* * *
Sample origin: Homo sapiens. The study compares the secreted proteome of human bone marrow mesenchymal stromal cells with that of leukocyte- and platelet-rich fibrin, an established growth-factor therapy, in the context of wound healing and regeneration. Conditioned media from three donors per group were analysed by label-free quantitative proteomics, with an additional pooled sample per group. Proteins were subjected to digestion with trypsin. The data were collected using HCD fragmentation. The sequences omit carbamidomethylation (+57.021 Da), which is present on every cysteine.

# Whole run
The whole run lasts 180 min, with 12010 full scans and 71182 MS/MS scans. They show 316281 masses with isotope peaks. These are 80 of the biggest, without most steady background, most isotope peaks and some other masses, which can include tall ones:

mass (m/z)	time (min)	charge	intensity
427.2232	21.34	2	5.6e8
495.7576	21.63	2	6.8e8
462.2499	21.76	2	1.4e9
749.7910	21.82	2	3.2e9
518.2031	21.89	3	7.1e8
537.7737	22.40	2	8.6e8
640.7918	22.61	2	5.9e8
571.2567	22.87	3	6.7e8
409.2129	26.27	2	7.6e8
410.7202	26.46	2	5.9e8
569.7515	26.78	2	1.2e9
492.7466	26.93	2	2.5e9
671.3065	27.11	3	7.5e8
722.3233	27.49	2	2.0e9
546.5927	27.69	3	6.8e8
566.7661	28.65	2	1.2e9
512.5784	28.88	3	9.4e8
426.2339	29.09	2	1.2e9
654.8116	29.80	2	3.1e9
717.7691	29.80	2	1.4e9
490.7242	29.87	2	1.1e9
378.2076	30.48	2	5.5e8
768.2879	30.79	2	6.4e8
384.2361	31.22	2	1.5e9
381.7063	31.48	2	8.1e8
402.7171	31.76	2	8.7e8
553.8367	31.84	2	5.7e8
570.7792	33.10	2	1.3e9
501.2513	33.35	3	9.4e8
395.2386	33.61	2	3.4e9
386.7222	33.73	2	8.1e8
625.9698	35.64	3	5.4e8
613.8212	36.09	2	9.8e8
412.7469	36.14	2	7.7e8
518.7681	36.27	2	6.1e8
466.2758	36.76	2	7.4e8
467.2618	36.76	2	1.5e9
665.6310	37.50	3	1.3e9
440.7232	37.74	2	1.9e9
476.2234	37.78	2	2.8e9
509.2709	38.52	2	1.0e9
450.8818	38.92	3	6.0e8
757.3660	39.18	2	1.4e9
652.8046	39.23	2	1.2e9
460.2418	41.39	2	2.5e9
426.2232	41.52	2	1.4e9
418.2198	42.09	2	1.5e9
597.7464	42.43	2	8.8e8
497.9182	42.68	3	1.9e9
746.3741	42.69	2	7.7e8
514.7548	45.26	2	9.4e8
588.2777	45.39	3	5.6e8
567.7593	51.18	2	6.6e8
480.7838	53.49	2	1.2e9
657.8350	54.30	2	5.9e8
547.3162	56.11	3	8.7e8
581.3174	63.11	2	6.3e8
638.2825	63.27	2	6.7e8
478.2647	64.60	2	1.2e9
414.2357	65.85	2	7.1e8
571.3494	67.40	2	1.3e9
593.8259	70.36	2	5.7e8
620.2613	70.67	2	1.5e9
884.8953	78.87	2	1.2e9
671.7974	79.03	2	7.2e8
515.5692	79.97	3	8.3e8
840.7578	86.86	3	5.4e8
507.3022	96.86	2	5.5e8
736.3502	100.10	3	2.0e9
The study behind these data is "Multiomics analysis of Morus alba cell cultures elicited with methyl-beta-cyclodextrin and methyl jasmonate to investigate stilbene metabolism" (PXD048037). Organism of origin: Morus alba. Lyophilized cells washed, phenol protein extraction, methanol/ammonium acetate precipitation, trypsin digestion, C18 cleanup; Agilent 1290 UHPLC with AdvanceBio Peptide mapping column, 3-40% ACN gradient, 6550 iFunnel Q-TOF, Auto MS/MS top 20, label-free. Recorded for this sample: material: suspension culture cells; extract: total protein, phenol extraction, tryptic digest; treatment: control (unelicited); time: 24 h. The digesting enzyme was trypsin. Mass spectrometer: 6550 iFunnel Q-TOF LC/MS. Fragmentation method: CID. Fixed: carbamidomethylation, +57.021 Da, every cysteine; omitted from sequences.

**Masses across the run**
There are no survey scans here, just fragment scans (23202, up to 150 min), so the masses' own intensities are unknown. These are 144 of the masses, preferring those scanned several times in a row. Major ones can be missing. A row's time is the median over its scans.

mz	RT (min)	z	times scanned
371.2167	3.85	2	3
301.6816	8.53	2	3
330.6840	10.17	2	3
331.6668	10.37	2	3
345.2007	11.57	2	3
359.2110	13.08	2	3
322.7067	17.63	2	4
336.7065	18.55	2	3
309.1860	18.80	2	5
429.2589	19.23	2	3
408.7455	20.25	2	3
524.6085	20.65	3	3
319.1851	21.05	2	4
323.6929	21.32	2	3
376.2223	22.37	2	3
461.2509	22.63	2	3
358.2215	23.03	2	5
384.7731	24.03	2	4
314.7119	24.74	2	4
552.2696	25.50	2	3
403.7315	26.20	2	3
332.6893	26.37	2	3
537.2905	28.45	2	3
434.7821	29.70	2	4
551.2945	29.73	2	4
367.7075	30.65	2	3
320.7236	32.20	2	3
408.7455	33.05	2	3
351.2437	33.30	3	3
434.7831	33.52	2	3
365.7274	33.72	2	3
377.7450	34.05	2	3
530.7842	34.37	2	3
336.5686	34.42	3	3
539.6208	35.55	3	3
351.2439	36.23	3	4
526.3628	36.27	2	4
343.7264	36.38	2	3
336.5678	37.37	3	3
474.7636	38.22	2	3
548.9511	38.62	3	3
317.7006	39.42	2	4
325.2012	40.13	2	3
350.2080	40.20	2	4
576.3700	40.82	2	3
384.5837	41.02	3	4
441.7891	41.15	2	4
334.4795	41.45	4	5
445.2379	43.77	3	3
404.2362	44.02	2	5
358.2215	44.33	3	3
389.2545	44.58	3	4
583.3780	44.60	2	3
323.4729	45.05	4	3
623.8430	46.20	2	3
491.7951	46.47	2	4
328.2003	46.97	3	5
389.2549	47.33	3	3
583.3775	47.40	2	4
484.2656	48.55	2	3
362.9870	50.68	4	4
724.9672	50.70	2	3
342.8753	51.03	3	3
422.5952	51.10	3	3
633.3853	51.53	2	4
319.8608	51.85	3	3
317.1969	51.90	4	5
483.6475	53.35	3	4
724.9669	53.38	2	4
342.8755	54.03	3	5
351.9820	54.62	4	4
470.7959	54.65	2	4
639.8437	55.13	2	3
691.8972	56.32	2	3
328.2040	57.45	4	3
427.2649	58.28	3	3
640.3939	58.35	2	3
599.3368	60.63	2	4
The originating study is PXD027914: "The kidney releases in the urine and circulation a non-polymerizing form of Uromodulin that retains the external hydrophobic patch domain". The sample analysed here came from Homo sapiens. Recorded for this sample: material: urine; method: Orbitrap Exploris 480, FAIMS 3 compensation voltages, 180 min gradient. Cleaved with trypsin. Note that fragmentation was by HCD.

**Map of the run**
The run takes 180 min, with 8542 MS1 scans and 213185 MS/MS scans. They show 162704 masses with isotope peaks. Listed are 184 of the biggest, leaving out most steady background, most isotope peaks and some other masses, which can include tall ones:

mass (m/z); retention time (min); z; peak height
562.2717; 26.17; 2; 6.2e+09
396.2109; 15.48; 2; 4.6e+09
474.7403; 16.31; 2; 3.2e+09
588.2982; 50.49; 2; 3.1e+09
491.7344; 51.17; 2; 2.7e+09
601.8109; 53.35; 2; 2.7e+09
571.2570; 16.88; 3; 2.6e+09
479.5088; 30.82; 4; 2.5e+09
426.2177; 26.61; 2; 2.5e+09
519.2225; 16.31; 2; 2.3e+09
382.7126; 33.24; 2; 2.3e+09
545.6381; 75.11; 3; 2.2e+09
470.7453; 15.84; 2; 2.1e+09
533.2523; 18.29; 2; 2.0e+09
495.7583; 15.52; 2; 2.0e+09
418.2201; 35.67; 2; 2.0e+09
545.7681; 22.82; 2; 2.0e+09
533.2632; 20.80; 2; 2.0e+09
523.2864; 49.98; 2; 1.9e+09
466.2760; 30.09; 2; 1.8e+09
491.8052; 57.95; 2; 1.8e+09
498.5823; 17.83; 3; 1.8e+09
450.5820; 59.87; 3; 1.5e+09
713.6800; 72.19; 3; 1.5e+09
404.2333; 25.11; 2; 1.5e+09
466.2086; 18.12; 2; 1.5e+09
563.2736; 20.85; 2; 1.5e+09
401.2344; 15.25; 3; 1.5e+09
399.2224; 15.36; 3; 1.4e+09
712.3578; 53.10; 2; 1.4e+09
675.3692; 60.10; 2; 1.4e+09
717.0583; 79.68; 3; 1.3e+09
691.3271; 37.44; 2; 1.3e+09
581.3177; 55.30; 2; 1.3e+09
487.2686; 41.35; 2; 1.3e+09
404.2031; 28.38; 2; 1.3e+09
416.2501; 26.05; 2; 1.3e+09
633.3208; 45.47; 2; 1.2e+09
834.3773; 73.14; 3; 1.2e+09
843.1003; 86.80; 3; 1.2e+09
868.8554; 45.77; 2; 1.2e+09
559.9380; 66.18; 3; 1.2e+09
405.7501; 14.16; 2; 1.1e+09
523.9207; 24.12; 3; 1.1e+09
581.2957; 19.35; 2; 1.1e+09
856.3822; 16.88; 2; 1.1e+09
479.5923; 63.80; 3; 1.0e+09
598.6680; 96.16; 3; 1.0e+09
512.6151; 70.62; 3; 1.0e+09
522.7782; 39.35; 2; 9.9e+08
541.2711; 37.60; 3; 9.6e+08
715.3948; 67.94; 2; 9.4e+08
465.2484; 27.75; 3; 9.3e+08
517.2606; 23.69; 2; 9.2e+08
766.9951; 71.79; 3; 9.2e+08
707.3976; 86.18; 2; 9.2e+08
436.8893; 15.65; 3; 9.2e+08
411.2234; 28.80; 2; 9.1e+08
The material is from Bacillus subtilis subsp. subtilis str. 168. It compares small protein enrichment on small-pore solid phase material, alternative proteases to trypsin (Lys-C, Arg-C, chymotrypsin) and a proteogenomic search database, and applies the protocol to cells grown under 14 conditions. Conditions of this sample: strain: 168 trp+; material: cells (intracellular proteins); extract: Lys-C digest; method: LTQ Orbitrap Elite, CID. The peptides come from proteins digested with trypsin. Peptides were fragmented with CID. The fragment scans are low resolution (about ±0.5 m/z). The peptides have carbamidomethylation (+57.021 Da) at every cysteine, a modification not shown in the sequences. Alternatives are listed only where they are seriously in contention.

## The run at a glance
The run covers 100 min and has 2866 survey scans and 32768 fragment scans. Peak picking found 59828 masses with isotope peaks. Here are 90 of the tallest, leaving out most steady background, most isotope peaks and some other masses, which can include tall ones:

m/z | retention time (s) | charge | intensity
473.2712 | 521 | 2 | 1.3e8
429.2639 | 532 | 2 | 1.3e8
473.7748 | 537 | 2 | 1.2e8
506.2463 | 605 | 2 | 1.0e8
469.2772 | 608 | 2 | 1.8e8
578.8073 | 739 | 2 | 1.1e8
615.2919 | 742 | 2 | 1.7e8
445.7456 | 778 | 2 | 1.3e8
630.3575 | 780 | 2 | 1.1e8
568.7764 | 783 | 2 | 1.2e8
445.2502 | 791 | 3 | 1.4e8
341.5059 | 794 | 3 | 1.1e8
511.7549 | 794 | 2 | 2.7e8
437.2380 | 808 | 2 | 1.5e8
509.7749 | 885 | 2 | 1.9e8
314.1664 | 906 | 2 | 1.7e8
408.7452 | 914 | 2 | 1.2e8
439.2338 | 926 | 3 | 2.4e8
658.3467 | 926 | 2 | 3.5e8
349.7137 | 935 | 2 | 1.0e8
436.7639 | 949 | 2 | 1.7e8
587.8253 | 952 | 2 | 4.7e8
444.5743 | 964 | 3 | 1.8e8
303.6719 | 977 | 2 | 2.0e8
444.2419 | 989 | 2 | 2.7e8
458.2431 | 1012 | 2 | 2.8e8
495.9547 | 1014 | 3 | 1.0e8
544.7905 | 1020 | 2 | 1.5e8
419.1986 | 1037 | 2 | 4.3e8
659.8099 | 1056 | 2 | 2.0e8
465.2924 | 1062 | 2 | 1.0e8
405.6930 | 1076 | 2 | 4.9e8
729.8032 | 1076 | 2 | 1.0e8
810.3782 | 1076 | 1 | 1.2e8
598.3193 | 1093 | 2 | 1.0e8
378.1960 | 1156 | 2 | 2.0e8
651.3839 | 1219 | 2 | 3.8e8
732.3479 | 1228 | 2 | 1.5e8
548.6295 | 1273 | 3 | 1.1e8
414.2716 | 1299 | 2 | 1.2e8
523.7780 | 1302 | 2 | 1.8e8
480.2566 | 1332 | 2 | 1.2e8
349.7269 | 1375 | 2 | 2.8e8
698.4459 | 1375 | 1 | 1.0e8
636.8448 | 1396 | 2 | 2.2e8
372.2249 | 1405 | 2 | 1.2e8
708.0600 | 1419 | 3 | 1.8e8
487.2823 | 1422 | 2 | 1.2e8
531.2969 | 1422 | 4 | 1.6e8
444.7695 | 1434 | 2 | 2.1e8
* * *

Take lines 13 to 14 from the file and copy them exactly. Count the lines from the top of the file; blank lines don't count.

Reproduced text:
409.2129	26.27	2	7.6e8
410.7202	26.46	2	5.9e8